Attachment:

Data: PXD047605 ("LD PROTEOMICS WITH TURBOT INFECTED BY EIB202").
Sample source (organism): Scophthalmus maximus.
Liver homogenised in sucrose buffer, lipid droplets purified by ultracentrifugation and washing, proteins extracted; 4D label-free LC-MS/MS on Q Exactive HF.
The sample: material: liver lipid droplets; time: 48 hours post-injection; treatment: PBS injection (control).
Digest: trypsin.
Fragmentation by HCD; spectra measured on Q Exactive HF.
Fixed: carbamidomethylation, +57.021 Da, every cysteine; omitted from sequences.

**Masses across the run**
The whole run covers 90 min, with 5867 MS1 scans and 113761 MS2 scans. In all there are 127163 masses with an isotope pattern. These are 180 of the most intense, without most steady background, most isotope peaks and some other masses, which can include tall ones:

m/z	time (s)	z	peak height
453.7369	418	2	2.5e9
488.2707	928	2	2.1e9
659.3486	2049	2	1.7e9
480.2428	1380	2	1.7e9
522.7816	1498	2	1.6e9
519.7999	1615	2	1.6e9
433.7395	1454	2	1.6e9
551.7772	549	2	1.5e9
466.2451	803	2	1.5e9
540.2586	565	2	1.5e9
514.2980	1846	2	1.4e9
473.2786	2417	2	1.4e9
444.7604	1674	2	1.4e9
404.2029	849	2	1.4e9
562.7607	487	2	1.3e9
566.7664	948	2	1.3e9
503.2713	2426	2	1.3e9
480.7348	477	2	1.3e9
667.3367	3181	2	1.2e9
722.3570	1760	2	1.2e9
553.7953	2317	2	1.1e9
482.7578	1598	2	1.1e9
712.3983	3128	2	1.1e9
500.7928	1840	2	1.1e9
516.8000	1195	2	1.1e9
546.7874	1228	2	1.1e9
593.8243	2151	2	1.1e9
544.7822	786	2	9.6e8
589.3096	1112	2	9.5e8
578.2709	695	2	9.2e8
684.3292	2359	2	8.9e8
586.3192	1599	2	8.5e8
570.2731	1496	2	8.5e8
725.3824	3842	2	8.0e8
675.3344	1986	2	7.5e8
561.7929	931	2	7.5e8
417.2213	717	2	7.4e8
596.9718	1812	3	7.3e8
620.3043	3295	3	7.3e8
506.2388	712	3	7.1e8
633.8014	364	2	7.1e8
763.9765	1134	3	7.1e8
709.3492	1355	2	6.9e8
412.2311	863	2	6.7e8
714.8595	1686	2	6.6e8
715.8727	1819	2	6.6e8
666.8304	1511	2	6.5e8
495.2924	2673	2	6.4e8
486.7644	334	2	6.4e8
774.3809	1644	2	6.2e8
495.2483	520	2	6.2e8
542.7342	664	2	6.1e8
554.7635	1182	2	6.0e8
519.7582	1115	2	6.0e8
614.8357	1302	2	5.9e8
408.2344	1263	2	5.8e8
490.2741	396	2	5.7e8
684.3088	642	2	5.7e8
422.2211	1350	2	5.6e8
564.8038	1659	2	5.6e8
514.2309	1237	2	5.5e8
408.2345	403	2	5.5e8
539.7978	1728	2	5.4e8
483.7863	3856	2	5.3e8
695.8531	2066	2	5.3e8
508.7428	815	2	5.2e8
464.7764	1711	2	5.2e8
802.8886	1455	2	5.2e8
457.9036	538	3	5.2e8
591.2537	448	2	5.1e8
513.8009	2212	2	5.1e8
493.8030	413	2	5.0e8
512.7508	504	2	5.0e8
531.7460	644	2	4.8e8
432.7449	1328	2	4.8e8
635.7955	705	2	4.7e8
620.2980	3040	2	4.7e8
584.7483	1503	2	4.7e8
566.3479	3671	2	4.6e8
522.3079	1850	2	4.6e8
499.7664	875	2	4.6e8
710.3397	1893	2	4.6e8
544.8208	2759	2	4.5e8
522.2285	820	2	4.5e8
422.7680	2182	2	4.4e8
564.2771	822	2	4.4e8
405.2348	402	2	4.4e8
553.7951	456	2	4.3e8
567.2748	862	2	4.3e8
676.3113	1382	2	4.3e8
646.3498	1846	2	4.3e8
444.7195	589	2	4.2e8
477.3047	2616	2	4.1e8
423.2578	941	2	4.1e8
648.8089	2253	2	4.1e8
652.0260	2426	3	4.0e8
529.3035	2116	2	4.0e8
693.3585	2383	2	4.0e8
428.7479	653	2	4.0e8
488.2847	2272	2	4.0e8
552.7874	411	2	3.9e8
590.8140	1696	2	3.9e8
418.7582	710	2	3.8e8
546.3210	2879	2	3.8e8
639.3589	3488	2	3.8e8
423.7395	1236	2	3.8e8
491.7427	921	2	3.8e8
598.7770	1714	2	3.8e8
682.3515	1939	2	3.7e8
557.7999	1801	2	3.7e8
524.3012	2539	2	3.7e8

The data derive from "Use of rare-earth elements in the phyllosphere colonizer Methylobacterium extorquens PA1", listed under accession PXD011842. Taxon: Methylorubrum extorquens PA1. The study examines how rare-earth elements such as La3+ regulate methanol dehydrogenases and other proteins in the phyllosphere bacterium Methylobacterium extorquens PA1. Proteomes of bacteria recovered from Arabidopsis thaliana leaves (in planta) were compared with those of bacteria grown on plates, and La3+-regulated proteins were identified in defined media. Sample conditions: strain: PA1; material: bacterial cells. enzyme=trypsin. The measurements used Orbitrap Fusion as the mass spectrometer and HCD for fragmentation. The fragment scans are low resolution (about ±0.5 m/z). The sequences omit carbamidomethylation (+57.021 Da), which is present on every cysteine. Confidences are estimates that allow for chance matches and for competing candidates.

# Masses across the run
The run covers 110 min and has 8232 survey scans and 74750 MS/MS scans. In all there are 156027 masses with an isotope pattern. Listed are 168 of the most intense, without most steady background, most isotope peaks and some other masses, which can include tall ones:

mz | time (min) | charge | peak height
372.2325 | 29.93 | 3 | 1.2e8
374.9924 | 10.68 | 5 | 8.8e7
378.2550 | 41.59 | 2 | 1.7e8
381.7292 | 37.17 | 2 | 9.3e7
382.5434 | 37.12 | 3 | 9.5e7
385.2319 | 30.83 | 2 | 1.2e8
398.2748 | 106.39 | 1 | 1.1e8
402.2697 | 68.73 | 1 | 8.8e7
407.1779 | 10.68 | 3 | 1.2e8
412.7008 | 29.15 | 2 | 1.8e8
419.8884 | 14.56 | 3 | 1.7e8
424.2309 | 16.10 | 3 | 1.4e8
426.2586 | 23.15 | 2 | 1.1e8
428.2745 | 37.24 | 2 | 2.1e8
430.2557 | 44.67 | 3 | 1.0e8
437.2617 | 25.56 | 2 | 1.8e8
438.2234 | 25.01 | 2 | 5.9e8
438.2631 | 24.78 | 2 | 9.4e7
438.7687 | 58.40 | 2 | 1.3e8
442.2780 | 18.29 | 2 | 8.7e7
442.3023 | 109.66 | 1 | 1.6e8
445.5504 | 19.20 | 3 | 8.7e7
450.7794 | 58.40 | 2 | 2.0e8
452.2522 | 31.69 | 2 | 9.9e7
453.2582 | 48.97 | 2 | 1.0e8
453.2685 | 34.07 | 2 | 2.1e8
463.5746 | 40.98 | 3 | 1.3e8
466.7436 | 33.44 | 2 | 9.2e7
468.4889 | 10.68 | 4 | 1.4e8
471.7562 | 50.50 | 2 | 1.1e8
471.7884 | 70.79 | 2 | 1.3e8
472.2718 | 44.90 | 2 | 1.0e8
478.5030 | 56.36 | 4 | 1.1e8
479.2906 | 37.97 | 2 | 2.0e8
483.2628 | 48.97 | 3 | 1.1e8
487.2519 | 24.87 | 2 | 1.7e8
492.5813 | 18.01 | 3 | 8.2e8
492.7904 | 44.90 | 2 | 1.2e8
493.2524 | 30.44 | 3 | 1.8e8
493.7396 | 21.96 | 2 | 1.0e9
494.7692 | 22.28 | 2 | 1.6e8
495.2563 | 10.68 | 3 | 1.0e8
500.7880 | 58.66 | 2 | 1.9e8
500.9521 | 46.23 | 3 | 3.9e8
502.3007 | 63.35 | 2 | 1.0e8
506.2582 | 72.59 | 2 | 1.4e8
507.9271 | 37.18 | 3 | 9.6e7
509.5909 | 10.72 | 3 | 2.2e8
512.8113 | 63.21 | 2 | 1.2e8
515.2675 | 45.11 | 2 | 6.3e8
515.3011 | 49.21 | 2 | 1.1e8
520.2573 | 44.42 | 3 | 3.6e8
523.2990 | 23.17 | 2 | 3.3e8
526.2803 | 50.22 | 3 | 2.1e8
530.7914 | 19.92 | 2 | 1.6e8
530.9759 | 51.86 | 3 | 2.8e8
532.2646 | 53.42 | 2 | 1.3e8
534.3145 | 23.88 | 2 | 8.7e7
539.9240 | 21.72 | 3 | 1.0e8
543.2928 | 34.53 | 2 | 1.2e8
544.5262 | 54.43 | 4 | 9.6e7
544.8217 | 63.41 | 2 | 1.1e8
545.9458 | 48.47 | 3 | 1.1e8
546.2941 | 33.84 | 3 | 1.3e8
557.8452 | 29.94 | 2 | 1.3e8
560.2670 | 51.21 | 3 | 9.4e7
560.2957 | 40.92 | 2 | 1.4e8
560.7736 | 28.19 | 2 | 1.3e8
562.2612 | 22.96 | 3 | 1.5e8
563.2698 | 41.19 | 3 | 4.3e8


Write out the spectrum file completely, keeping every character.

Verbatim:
Data: PXD047605 ("LD PROTEOMICS WITH TURBOT INFECTED BY EIB202").
Sample source (organism): Scophthalmus maximus.
Liver homogenised in sucrose buffer, lipid droplets purified by ultracentrifugation and washing, proteins extracted; 4D label-free LC-MS/MS on Q Exactive HF.
The sample: material: liver lipid droplets; time: 48 hours post-injection; treatment: PBS injection (control).
Digest: trypsin.
Fragmentation by HCD; spectra measured on Q Exactive HF.
Fixed: carbamidomethylation, +57.021 Da, every cysteine; omitted from sequences.

**Masses across the run**
The whole run covers 90 min, with 5867 MS1 scans and 113761 MS2 scans. In all there are 127163 masses with an isotope pattern. These are 180 of the most intense, without most steady background, most isotope peaks and some other masses, which can include tall ones:

m/z	time (s)	z	peak height
453.7369	418	2	2.5e9
488.2707	928	2	2.1e9
659.3486	2049	2	1.7e9
480.2428	1380	2	1.7e9
522.7816	1498	2	1.6e9
519.7999	1615	2	1.6e9
433.7395	1454	2	1.6e9
551.7772	549	2	1.5e9
466.2451	803	2	1.5e9
540.2586	565	2	1.5e9
514.2980	1846	2	1.4e9
473.2786	2417	2	1.4e9
444.7604	1674	2	1.4e9
404.2029	849	2	1.4e9
562.7607	487	2	1.3e9
566.7664	948	2	1.3e9
503.2713	2426	2	1.3e9
480.7348	477	2	1.3e9
667.3367	3181	2	1.2e9
722.3570	1760	2	1.2e9
553.7953	2317	2	1.1e9
482.7578	1598	2	1.1e9
712.3983	3128	2	1.1e9
500.7928	1840	2	1.1e9
516.8000	1195	2	1.1e9
546.7874	1228	2	1.1e9
593.8243	2151	2	1.1e9
544.7822	786	2	9.6e8
589.3096	1112	2	9.5e8
578.2709	695	2	9.2e8
684.3292	2359	2	8.9e8
586.3192	1599	2	8.5e8
570.2731	1496	2	8.5e8
725.3824	3842	2	8.0e8
675.3344	1986	2	7.5e8
561.7929	931	2	7.5e8
417.2213	717	2	7.4e8
596.9718	1812	3	7.3e8
620.3043	3295	3	7.3e8
506.2388	712	3	7.1e8
633.8014	364	2	7.1e8
763.9765	1134	3	7.1e8
709.3492	1355	2	6.9e8
412.2311	863	2	6.7e8
714.8595	1686	2	6.6e8
715.8727	1819	2	6.6e8
666.8304	1511	2	6.5e8
495.2924	2673	2	6.4e8
486.7644	334	2	6.4e8
774.3809	1644	2	6.2e8
495.2483	520	2	6.2e8
542.7342	664	2	6.1e8
554.7635	1182	2	6.0e8
519.7582	1115	2	6.0e8
614.8357	1302	2	5.9e8
408.2344	1263	2	5.8e8
490.2741	396	2	5.7e8
684.3088	642	2	5.7e8
422.2211	1350	2	5.6e8
564.8038	1659	2	5.6e8
514.2309	1237	2	5.5e8
408.2345	403	2	5.5e8
539.7978	1728	2	5.4e8
483.7863	3856	2	5.3e8
695.8531	2066	2	5.3e8
508.7428	815	2	5.2e8
464.7764	1711	2	5.2e8
802.8886	1455	2	5.2e8
457.9036	538	3	5.2e8
591.2537	448	2	5.1e8
513.8009	2212	2	5.1e8
493.8030	413	2	5.0e8
512.7508	504	2	5.0e8
531.7460	644	2	4.8e8
432.7449	1328	2	4.8e8
635.7955	705	2	4.7e8
620.2980	3040	2	4.7e8
584.7483	1503	2	4.7e8
566.3479	3671	2	4.6e8
522.3079	1850	2	4.6e8
499.7664	875	2	4.6e8
710.3397	1893	2	4.6e8
544.8208	2759	2	4.5e8
522.2285	820	2	4.5e8
422.7680	2182	2	4.4e8
564.2771	822	2	4.4e8
405.2348	402	2	4.4e8
553.7951	456	2	4.3e8
567.2748	862	2	4.3e8
676.3113	1382	2	4.3e8
646.3498	1846	2	4.3e8
444.7195	589	2	4.2e8
477.3047	2616	2	4.1e8
423.2578	941	2	4.1e8
648.8089	2253	2	4.1e8
652.0260	2426	3	4.0e8
529.3035	2116	2	4.0e8
693.3585	2383	2	4.0e8
428.7479	653	2	4.0e8
488.2847	2272	2	4.0e8
552.7874	411	2	3.9e8
590.8140	1696	2	3.9e8
418.7582	710	2	3.8e8
546.3210	2879	2	3.8e8
639.3589	3488	2	3.8e8
423.7395	1236	2	3.8e8
491.7427	921	2	3.8e8
598.7770	1714	2	3.8e8
682.3515	1939	2	3.7e8
557.7999	1801	2	3.7e8
524.3012	2539	2	3.7e8

The data derive from "Use of rare-earth elements in the phyllosphere colonizer Methylobacterium extorquens PA1", listed under accession PXD011842. Taxon: Methylorubrum extorquens PA1. The study examines how rare-earth elements such as La3+ regulate methanol dehydrogenases and other proteins in the phyllosphere bacterium Methylobacterium extorquens PA1. Proteomes of bacteria recovered from Arabidopsis thaliana leaves (in planta) were compared with those of bacteria grown on plates, and La3+-regulated proteins were identified in defined media. Sample conditions: strain: PA1; material: bacterial cells. enzyme=trypsin. The measurements used Orbitrap Fusion as the mass spectrometer and HCD for fragmentation. The fragment scans are low resolution (about ±0.5 m/z). The sequences omit carbamidomethylation (+57.021 Da), which is present on every cysteine. Confidences are estimates that allow for chance matches and for competing candidates.

# Masses across the run
The run covers 110 min and has 8232 survey scans and 74750 MS/MS scans. In all there are 156027 masses with an isotope pattern. Listed are 168 of the most intense, without most steady background, most isotope peaks and some other masses, which can include tall ones:

mz | time (min) | charge | peak height
372.2325 | 29.93 | 3 | 1.2e8
374.9924 | 10.68 | 5 | 8.8e7
378.2550 | 41.59 | 2 | 1.7e8
381.7292 | 37.17 | 2 | 9.3e7
382.5434 | 37.12 | 3 | 9.5e7
385.2319 | 30.83 | 2 | 1.2e8
398.2748 | 106.39 | 1 | 1.1e8
402.2697 | 68.73 | 1 | 8.8e7
407.1779 | 10.68 | 3 | 1.2e8
412.7008 | 29.15 | 2 | 1.8e8
419.8884 | 14.56 | 3 | 1.7e8
424.2309 | 16.10 | 3 | 1.4e8
426.2586 | 23.15 | 2 | 1.1e8
428.2745 | 37.24 | 2 | 2.1e8
430.2557 | 44.67 | 3 | 1.0e8
437.2617 | 25.56 | 2 | 1.8e8
438.2234 | 25.01 | 2 | 5.9e8
438.2631 | 24.78 | 2 | 9.4e7
438.7687 | 58.40 | 2 | 1.3e8
442.2780 | 18.29 | 2 | 8.7e7
442.3023 | 109.66 | 1 | 1.6e8
445.5504 | 19.20 | 3 | 8.7e7
450.7794 | 58.40 | 2 | 2.0e8
452.2522 | 31.69 | 2 | 9.9e7
453.2582 | 48.97 | 2 | 1.0e8
453.2685 | 34.07 | 2 | 2.1e8
463.5746 | 40.98 | 3 | 1.3e8
466.7436 | 33.44 | 2 | 9.2e7
468.4889 | 10.68 | 4 | 1.4e8
471.7562 | 50.50 | 2 | 1.1e8
471.7884 | 70.79 | 2 | 1.3e8
472.2718 | 44.90 | 2 | 1.0e8
478.5030 | 56.36 | 4 | 1.1e8
479.2906 | 37.97 | 2 | 2.0e8
483.2628 | 48.97 | 3 | 1.1e8
487.2519 | 24.87 | 2 | 1.7e8
492.5813 | 18.01 | 3 | 8.2e8
492.7904 | 44.90 | 2 | 1.2e8
493.2524 | 30.44 | 3 | 1.8e8
493.7396 | 21.96 | 2 | 1.0e9
494.7692 | 22.28 | 2 | 1.6e8
495.2563 | 10.68 | 3 | 1.0e8
500.7880 | 58.66 | 2 | 1.9e8
500.9521 | 46.23 | 3 | 3.9e8
502.3007 | 63.35 | 2 | 1.0e8
506.2582 | 72.59 | 2 | 1.4e8
507.9271 | 37.18 | 3 | 9.6e7
509.5909 | 10.72 | 3 | 2.2e8
512.8113 | 63.21 | 2 | 1.2e8
515.2675 | 45.11 | 2 | 6.3e8
515.3011 | 49.21 | 2 | 1.1e8
520.2573 | 44.42 | 3 | 3.6e8
523.2990 | 23.17 | 2 | 3.3e8
526.2803 | 50.22 | 3 | 2.1e8
530.7914 | 19.92 | 2 | 1.6e8
530.9759 | 51.86 | 3 | 2.8e8
532.2646 | 53.42 | 2 | 1.3e8
534.3145 | 23.88 | 2 | 8.7e7
539.9240 | 21.72 | 3 | 1.0e8
543.2928 | 34.53 | 2 | 1.2e8
544.5262 | 54.43 | 4 | 9.6e7
544.8217 | 63.41 | 2 | 1.1e8
545.9458 | 48.47 | 3 | 1.1e8
546.2941 | 33.84 | 3 | 1.3e8
557.8452 | 29.94 | 2 | 1.3e8
560.2670 | 51.21 | 3 | 9.4e7
560.2957 | 40.92 | 2 | 1.4e8
560.7736 | 28.19 | 2 | 1.3e8
562.2612 | 22.96 | 3 | 1.5e8
563.2698 | 41.19 | 3 | 4.3e8